Example 17 g. of 2,Z-dimethylpropanediol-1,3 and 150 g. of ships of a high-molecular weight ester derived from isophthalic acid and ethylene glycol are heated with stirring under an atmosphere of protective gas to 220 C. until the reaction product is soluble in alcohol in a ratio of 1:9. The mixture is cooled to C.; a mixture of 30 g. of o-phthalic anhydride, 93 g. of maleic anhydride, 0.03 g. of hydroquinone and 20 g. of toluene is added thereto and the product is esterified at a temperature of 220 C. The esterification is continued separating the water formed and recycling the toluene until the acid value is below 40. The volatile reaction products are removed at 20 to 30 mm. of mercury. A clear, grindable resin is obtained.

350 g. of this resin are mixed with g. of styrene and 0.05 g. of hydroquinone. After the addition of 2% of a 50% benzoyl peroxide paste in dibutylphthalate the product is hardened by heating. Shaped bodies are obtained having a bending strength of 1200 to 1300 kp./ cm. an impact strength of 15 to 16 cm. kp./cm. and a dimensional stability according to Martens method of 66 to 68 C. After storing for 72 hours in 10% caustic soda the bending strength is 300 to 700 kp./cm

EXAMPLE 18 125 g. of 2,2-dimethylpropanediol-l,3 and a mixture of 100 g. of waste of foils of high-molecular weight esters of ethanediol and isophthalic acid and ethanediol and terephthalic acid under protective gas and stirring are heated to 200 to 230 C. until the melt is soluble in cold ethanol. After cooling to 180 C. 98 g. of maleic anhydride, 30 g. of o-phthalic anhydride, 0.03 g. of hydroquinone and 20 g. of toluene are added thereto and esterified in the circulation procedure at 200 to 225 C. until the acid value is below 40. The mixture is condensed "for another hour at 20 to 30 mm. of mercury and 200 to 210 C. A yellowish-brown, clear, grindable resin is obtained having an acid value of 19. A 65% solution of this resin in styrene is admixed with 2 to 4% of a benzoylperoxide paste (50% in a dibutylphthalate) and hardened in the heat. Shaped bodies resistant against chemicals are obtained which are distinguished by a good heat distortion according to Martens and a high impact resistance. The solution of the resin in styrene may also be hardened at room temperature in usual manner.

It will be understood that the illustrative embodiments of the invention set out herein do not constitute a limitation upon the invention for those skilled in the art can make various modifications in the details of these illustrative embodiments without departing from the spirit and scope of the invention as set out above and defined in the appended claims.

What is claimed is:

1. A process for the production of polyester resins which comprises reacting at a temperature above 180 C. and below the decomposition temperature of at least one of the reactants and in at least one stage a waste product of a shaped high molecular weight polyester of a dihydric alcohol and an acid selected from the group consisting of isophthalic acid and terephthalic acid, having a molecular weight at least as high as is necessary 'for the preparation of fibres with (a) at least one dicarboxylic acid component being at most olefinically unsaturated and being selected from the group consisting of dicarboxylic acids other than isophthalic and terephthalic acid, anhydrides thereof and esters thereof with a monohydric alcohol having up to 7 carbon atoms and (b) at least one dihydric alcohol, the said acid component other than the isophthalic and terephthalic acid component being applied in an amount of at least 2 moles for every three molecular units of isophthalic and terephthalic ester to yield a polyester resin having a lower molecular weight than the said waste product and at least one of the components (a) and (b) comprising a compound containing a polymerisable olefinic bond and copolymerizing the unsaturated resing formed with an ethylenically unsaturated polymerisable monomer in the presence of a polymerisation catalyst.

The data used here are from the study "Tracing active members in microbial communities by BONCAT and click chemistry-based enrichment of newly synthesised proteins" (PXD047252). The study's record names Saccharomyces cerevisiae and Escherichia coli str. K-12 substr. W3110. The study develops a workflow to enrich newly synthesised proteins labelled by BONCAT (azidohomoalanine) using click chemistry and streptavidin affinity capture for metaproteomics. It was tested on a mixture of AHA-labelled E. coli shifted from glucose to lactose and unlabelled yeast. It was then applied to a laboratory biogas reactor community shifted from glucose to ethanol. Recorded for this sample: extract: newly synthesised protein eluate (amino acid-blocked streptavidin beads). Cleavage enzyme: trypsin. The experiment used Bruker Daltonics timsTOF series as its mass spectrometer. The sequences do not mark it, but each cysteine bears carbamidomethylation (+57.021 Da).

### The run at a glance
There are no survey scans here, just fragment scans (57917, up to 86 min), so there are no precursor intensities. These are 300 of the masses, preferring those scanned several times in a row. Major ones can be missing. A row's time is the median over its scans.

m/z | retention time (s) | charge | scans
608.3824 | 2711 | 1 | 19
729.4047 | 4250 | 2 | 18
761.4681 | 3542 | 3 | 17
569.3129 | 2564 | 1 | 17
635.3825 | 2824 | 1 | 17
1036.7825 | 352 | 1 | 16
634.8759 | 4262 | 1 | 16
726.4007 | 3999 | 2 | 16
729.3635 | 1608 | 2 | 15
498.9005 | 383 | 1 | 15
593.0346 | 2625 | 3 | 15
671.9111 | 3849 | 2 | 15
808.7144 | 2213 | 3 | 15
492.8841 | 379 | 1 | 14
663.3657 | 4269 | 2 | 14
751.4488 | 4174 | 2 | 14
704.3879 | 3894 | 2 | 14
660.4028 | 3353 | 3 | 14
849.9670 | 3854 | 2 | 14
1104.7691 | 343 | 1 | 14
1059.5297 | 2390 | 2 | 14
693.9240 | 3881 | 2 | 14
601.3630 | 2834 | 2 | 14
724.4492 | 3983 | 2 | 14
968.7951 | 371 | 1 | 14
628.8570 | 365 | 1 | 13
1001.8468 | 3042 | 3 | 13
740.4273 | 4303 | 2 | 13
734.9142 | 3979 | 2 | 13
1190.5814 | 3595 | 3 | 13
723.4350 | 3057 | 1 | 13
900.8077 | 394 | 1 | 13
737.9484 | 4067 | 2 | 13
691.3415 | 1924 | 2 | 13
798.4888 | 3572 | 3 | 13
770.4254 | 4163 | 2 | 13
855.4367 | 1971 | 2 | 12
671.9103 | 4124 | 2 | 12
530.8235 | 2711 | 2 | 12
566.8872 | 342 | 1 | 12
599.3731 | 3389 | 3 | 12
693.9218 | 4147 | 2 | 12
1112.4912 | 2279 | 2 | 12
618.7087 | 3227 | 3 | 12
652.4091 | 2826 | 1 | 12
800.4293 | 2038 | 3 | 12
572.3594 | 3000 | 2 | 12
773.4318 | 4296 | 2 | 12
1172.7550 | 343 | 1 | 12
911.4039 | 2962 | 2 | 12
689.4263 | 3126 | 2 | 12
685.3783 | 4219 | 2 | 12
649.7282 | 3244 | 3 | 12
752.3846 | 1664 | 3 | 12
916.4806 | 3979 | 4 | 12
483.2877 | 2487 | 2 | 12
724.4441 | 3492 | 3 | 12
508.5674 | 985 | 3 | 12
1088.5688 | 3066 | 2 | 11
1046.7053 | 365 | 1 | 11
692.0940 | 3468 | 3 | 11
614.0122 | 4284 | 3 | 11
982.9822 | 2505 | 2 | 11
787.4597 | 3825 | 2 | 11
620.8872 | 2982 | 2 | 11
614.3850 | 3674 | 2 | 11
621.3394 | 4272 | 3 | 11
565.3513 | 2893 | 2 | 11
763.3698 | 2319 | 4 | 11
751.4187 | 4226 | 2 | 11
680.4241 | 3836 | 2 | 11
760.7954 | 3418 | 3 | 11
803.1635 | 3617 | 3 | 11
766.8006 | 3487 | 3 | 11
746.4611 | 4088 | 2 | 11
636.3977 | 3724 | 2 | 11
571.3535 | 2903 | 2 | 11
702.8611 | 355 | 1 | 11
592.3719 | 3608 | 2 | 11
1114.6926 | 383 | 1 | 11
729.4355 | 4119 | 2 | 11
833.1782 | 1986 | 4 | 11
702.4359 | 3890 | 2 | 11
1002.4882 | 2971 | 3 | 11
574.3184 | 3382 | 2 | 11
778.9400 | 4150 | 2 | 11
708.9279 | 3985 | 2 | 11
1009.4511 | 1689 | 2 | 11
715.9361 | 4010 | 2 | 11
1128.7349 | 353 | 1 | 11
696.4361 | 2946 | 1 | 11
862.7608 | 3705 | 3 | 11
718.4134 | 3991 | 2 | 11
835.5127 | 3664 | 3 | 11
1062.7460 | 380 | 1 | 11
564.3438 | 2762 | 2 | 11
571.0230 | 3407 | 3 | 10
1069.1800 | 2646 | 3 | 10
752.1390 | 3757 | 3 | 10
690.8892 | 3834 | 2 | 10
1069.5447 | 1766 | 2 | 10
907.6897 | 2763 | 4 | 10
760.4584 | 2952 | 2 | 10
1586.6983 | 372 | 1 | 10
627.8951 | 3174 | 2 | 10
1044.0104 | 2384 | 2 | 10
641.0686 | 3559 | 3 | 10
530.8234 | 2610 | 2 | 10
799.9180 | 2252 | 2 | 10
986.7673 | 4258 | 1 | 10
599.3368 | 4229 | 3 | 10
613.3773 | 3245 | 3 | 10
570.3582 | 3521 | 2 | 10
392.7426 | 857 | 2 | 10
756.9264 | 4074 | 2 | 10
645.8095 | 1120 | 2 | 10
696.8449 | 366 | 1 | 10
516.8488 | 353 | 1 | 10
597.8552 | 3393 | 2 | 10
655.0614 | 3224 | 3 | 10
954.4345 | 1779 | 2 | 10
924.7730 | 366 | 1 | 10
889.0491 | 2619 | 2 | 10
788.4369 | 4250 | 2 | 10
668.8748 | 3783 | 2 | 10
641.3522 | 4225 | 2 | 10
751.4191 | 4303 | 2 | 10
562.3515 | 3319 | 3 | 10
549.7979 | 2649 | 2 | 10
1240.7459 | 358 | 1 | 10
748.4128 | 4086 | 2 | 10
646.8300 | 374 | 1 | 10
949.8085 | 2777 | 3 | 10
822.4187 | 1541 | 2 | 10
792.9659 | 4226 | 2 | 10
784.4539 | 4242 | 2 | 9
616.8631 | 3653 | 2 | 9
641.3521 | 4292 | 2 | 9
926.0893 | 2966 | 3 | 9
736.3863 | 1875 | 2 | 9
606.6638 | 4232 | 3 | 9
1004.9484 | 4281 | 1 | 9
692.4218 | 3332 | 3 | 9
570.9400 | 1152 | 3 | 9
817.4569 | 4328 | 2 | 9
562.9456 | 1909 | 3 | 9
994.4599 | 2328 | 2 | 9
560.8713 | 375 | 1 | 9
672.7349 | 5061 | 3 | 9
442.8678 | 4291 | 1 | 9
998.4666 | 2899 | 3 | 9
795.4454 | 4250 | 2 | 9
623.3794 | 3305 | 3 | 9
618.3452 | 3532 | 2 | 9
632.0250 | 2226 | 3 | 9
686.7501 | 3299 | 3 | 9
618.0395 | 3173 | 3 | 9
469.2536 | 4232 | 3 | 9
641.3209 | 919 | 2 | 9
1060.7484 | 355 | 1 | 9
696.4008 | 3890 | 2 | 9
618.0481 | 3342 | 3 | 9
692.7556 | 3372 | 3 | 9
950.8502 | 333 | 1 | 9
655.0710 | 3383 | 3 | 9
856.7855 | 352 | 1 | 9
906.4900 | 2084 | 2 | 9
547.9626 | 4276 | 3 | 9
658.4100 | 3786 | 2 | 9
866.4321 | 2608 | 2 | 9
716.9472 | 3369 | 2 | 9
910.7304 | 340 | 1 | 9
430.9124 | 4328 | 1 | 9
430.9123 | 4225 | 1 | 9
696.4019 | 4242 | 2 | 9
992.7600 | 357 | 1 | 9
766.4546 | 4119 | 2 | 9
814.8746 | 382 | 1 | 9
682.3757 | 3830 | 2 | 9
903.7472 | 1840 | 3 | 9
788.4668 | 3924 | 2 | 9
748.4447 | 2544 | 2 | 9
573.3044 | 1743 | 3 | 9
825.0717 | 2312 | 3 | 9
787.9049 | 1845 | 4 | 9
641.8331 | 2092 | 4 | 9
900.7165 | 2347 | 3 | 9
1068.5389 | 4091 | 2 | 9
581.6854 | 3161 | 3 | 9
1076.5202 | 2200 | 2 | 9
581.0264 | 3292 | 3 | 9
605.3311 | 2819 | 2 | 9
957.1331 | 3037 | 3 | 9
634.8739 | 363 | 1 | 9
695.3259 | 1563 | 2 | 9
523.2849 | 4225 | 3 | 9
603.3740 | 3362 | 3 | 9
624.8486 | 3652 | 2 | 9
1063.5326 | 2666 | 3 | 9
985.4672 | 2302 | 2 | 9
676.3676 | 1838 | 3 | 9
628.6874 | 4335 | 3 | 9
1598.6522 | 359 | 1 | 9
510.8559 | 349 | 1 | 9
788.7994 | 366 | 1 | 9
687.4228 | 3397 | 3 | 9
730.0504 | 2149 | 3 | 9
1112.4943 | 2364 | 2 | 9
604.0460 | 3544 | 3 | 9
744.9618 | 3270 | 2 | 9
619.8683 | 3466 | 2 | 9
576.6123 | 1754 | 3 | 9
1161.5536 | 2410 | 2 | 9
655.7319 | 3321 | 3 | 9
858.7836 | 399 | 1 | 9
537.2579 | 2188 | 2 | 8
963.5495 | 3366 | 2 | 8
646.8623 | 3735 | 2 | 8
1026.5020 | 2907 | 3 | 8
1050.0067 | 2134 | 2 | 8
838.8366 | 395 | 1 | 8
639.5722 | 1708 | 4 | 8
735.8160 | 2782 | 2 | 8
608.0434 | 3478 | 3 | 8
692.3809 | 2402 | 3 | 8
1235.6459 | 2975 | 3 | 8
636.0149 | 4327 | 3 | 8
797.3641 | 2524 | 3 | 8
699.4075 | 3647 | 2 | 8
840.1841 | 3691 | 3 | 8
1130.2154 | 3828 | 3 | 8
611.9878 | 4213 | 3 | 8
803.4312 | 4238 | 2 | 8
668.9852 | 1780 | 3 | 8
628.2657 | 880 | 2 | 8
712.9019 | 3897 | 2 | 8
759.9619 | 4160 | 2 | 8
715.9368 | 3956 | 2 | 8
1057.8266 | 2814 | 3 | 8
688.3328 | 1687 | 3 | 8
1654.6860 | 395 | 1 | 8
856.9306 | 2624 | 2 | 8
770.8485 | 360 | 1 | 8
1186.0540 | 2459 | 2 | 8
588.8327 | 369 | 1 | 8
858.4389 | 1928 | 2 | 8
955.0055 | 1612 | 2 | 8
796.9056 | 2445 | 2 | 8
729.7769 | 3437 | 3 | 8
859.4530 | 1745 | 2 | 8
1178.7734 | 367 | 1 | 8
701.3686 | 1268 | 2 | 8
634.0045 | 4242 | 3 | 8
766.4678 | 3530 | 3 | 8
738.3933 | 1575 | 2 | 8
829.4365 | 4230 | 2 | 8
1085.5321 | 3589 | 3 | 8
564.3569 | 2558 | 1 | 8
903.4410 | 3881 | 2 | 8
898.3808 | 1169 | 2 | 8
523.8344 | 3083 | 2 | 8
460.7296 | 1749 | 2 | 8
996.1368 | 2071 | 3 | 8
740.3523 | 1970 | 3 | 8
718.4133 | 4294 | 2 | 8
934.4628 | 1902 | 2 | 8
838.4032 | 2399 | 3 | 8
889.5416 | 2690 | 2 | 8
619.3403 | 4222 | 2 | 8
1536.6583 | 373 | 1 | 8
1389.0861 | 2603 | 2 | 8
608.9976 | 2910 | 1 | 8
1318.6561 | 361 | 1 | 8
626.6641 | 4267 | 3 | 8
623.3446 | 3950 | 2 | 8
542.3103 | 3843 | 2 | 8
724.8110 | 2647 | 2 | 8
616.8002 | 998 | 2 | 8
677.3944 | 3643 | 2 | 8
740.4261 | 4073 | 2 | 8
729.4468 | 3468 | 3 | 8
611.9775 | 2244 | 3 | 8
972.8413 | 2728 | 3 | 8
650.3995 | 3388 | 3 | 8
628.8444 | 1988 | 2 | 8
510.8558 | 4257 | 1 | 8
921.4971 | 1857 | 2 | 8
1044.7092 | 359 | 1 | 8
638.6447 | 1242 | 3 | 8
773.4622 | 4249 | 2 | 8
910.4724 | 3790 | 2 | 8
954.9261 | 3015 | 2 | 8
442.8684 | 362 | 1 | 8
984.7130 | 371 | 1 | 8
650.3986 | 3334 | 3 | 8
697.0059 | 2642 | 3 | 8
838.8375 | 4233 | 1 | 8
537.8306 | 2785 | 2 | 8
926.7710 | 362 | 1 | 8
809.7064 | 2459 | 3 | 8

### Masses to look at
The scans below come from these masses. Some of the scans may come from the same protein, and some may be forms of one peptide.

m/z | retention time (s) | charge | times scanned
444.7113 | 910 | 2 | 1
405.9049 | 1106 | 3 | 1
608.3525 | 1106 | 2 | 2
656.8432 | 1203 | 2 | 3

2. A process as claimed in claim 1, wherein the reaction is effected by dissolving tthe high molecular weight polyester at a temperature above 180 C. in one reactant and then adding the other reactant.

3. A process as claimed in claim 1, wherein substantially equivalent amounts of the dicarboxylic acid component and the alcohol are employed.

4. A process as claimed in claim 1, wherein the reaction is terminated when the polyester resin has an acid number of not more than 70.

5. A process as claimed in claim 1, wherein the reaction is carried out at a temperature between 200 and 270 C. and wherein the reaction is terminated when the polyester resin has an acid number between 20 and 60.

6. A process as claimed in claim 1, wherein the reaction is carried out in the presence of a solvent.

7. A process as claimed in claim 1, wherein the dihydric alcohol component comprises alcohols selected from the group consisting of alcohols boiling under ordinary pressure above 200 C., partially etherified polyhydric alcohols containing two free hydroxy groups and partially acetalised polyhydric alcohols containing two free hydroxy, groups, in which partially etherified and acetalised polyhydric alcohols the acetal and ether oxygen atoms are bound to an aliphatic carbon atom of a radical containing up to 10 carbon atoms.

8. A process as claimed in claim 1, wherein the dihydric alcohol component contains an at least trihydric alcohol in such an amount that the amount of hydroxy groups contained therein in excess of two is not higher than 10 equivalent percent, calculated on the hydroxyl groups contained in the total amount of the polyhydric component, and wherein a compound selected from the group consisting of monohydric alcohols and monocarboxylic acids is employed in an amount equivalent to the excess hydroxy groups, the total amount of the acid compounds being substantially equivalent to that of the alcoholic compounds.